VS: Are gender and womanhood something you feel is important to explore in your work?
MM: I don’t know if it’s something I explore directly, but I think it’s something that comes in - whether intuitively or naturally - from me being a woman. I hope that people of all genders and background can enter my work, bring their own storyline and experience to it and see mine as well. Whatever stage of life you’re at and what experiences you’ve gone through I hope that people will be able to enter the work in some way.
VS: There seems to be a growing momentum in the representation of Indigenous artists in international forums and on the biennale circuit. Do you agree? If so, why do you think the art world is now becoming more interested in Indigenous perspectives?
MM: I think that it is a very good thing that there is more awareness and interest in who we are as Indigenous peoples but also being recognised as contemporary people or contemporary artists. There’s still a lot of work to do for us to be considered equals and to be valued. Even though there is this light shone upon us at the moment, I hope that it isn’t just this moment. I hope it continues past this current interest because you don’t want to replay history. I think it’s really well deserved of artists that are being represented in the biennales and I hope that continues. VS: What does it mean to be labelled as an Indigenous artist, what does that bracket mean to you? Do you feel any kind of pigeonholing?
MM: I’m very proud of both my Plains Cree and European heritage when I think of my family and our stories. I understand that people like to identify people or artists in a certain way in order to put context to the work; I totally get that and I don’t necessarily have a problem with it. For me, I identify as an artist first, with no extra labels attached to that. My work deals with the self and identity and there is a very personal aspect of the work which explores my heritage. My only concern is that the label of Plains Cree or Indigenous artist could potentially be limiting in terms of how people can understand the work. Sometimes I worry that people feel that there’s only one direction that they can enter the work from. I think that my work can be open-ended to many people, it doesn’t specifically talk about one side of myself.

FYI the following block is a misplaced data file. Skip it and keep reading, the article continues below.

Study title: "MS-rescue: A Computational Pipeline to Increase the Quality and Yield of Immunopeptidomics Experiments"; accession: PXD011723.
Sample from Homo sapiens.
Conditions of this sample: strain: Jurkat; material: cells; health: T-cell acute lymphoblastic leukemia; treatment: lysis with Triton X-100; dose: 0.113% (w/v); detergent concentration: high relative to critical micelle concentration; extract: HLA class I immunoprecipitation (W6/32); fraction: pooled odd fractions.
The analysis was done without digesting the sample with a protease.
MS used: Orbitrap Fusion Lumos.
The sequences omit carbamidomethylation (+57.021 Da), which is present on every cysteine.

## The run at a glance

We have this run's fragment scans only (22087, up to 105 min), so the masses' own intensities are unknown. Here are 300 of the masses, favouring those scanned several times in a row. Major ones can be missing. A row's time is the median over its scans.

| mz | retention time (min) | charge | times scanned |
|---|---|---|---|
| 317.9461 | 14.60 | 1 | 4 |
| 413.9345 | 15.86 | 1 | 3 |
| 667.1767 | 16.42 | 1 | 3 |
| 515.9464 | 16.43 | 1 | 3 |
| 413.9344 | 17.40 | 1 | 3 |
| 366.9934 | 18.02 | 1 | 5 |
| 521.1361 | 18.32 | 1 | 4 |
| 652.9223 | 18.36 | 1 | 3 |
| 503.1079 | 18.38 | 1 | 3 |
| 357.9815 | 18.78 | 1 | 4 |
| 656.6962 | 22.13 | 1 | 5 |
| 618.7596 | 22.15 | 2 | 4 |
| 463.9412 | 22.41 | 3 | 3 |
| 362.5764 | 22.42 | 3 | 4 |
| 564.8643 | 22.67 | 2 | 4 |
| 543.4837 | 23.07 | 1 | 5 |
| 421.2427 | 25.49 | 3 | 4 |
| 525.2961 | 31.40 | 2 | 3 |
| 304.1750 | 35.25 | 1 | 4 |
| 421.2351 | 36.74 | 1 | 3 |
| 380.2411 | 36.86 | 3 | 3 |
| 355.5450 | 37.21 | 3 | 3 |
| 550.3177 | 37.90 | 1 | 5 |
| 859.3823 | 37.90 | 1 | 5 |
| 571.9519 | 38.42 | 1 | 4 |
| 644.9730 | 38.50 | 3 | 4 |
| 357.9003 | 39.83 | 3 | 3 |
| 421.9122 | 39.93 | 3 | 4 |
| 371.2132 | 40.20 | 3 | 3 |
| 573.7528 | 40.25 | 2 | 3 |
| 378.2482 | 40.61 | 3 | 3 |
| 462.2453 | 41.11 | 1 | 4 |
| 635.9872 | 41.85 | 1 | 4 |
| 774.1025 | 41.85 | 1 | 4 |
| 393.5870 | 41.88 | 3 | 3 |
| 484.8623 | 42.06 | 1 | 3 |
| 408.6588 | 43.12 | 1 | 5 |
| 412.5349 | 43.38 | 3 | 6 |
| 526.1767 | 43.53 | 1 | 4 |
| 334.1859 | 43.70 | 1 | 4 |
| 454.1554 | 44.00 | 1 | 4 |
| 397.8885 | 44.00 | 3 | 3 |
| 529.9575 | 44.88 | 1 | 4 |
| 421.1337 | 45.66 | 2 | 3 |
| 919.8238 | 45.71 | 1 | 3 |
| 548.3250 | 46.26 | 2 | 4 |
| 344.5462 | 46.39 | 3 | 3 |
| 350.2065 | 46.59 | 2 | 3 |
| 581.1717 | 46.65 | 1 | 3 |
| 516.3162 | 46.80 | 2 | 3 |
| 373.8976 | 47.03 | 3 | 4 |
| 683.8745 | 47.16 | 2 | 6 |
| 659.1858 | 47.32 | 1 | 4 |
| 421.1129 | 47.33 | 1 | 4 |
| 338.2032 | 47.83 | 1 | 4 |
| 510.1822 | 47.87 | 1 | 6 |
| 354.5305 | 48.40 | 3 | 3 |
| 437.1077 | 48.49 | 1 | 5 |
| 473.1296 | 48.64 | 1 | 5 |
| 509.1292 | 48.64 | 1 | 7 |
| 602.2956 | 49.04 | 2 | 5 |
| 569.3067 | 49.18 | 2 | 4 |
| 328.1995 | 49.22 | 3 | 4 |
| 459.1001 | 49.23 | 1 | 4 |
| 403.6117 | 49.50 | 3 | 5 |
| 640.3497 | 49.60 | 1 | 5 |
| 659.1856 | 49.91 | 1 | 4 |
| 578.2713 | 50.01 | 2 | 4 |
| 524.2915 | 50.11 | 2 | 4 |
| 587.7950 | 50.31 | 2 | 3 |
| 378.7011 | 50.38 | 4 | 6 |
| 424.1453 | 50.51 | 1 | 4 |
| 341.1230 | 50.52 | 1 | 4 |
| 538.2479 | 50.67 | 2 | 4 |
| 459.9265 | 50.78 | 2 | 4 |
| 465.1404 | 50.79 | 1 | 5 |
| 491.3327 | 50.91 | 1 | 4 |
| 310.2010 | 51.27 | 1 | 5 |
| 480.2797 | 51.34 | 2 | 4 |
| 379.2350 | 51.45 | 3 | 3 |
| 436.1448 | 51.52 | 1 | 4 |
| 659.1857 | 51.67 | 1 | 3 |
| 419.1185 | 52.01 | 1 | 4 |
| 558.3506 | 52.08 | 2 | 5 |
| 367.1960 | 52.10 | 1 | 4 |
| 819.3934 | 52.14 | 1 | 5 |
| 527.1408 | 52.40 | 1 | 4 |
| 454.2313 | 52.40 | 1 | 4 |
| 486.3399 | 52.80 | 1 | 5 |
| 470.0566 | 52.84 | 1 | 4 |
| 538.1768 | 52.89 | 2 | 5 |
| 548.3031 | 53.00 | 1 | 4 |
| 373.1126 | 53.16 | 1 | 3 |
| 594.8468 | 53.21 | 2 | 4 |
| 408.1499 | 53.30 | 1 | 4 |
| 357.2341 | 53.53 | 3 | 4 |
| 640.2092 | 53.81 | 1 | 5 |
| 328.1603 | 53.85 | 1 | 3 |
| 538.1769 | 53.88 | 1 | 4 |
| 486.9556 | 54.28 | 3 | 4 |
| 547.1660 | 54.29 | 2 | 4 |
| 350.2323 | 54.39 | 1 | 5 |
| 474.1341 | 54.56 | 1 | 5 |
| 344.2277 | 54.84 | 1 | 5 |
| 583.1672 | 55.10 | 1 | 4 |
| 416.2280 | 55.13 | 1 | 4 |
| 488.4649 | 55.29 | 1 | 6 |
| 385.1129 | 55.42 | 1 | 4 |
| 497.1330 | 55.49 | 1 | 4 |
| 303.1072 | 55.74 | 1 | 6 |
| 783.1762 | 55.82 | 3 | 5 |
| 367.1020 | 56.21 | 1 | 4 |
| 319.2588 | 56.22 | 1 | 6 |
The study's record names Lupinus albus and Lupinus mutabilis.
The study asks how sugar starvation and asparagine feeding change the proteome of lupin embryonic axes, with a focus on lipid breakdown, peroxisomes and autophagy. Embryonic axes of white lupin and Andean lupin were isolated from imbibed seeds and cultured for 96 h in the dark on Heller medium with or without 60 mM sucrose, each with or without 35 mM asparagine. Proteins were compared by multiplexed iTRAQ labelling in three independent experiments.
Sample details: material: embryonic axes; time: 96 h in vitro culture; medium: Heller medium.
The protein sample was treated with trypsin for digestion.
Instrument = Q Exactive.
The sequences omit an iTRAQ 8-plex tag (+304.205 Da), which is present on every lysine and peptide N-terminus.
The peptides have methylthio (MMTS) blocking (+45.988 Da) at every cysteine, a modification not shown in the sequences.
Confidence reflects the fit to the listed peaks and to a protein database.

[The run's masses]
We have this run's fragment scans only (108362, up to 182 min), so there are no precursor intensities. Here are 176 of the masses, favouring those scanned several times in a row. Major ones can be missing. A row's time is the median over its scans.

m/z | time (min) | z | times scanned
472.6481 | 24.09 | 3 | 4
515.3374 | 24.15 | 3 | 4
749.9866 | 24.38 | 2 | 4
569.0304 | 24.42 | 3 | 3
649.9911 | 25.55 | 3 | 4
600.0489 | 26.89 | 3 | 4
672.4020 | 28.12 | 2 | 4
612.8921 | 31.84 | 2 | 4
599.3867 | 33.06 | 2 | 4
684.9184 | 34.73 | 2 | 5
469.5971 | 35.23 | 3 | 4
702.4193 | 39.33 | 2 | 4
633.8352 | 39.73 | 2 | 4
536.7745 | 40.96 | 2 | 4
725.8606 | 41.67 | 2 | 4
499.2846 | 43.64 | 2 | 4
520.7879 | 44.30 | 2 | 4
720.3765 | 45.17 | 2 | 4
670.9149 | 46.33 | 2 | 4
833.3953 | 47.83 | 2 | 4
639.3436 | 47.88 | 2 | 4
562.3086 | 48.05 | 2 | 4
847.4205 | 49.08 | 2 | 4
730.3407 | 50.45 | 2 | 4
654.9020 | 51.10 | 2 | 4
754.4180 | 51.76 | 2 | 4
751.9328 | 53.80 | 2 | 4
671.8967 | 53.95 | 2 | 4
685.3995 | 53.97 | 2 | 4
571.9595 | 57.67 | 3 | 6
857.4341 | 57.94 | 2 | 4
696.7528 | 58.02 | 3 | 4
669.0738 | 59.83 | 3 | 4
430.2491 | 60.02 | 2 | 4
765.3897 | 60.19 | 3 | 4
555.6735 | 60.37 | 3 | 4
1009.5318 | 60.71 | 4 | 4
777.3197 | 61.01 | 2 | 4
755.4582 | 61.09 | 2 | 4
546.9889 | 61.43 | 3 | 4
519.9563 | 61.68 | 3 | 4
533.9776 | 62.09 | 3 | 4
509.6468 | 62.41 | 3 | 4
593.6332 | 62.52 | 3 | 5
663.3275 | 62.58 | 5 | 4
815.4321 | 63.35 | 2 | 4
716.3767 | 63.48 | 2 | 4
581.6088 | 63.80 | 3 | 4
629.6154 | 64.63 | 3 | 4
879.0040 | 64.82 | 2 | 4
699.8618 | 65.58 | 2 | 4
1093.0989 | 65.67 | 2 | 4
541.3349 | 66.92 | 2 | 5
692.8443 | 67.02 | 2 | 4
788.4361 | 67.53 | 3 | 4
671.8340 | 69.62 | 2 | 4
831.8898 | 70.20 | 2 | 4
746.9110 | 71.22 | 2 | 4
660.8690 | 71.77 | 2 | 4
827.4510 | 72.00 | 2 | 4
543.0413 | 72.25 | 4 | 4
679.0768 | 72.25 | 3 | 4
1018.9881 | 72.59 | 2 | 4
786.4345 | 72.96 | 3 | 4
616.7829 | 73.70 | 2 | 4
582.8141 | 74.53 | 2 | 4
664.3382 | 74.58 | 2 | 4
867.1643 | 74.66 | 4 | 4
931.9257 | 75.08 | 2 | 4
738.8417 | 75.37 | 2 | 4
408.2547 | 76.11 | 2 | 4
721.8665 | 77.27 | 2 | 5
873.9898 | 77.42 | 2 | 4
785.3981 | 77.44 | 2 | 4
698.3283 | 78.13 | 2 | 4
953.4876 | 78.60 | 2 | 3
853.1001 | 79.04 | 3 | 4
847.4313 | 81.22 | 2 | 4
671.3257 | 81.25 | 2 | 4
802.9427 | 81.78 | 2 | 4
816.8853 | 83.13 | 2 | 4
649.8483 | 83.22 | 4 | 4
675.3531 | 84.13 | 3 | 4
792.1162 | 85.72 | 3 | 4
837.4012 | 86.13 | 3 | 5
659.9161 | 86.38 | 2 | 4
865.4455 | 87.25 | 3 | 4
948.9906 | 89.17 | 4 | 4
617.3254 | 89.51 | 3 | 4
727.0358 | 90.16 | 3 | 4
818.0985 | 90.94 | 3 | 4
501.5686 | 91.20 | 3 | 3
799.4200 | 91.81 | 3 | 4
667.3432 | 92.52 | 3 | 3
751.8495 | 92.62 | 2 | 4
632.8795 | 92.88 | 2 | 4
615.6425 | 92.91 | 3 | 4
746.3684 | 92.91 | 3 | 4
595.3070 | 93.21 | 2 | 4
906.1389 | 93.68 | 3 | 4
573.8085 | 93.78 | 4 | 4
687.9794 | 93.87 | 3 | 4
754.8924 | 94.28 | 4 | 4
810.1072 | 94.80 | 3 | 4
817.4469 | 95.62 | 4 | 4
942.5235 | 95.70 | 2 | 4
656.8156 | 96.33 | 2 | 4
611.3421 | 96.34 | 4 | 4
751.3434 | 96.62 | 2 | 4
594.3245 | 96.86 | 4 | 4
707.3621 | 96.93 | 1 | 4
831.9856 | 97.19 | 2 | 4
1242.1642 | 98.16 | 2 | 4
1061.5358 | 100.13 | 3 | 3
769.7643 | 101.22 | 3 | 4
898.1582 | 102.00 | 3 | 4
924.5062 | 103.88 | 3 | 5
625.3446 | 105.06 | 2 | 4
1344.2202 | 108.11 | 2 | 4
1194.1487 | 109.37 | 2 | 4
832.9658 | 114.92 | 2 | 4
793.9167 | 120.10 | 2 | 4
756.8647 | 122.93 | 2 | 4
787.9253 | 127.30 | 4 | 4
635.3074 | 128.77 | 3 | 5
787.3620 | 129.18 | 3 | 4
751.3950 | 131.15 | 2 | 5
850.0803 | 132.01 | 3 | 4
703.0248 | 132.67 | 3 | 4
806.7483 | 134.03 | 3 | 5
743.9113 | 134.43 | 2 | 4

VS: British imperial history is not widely discussed in the UK; the history of the colonial encounter in Canada is not taught in schools. It wasn’t until I lived in Montreal that I learnt anything about the history of residential schools, enforced assimilation and the enduring legacies of colonisation which continue to impact First Nations, Inuit and Métis communities. From my experience, I would also argue that the conception that many British and European people have about Indigenous identities in North America is derived from and clouded by Hollywood westerns, ethnographic museums or kids movies like Pocahontas. How do you feel about your work being viewed in London and how do you think it will be received by a British audience?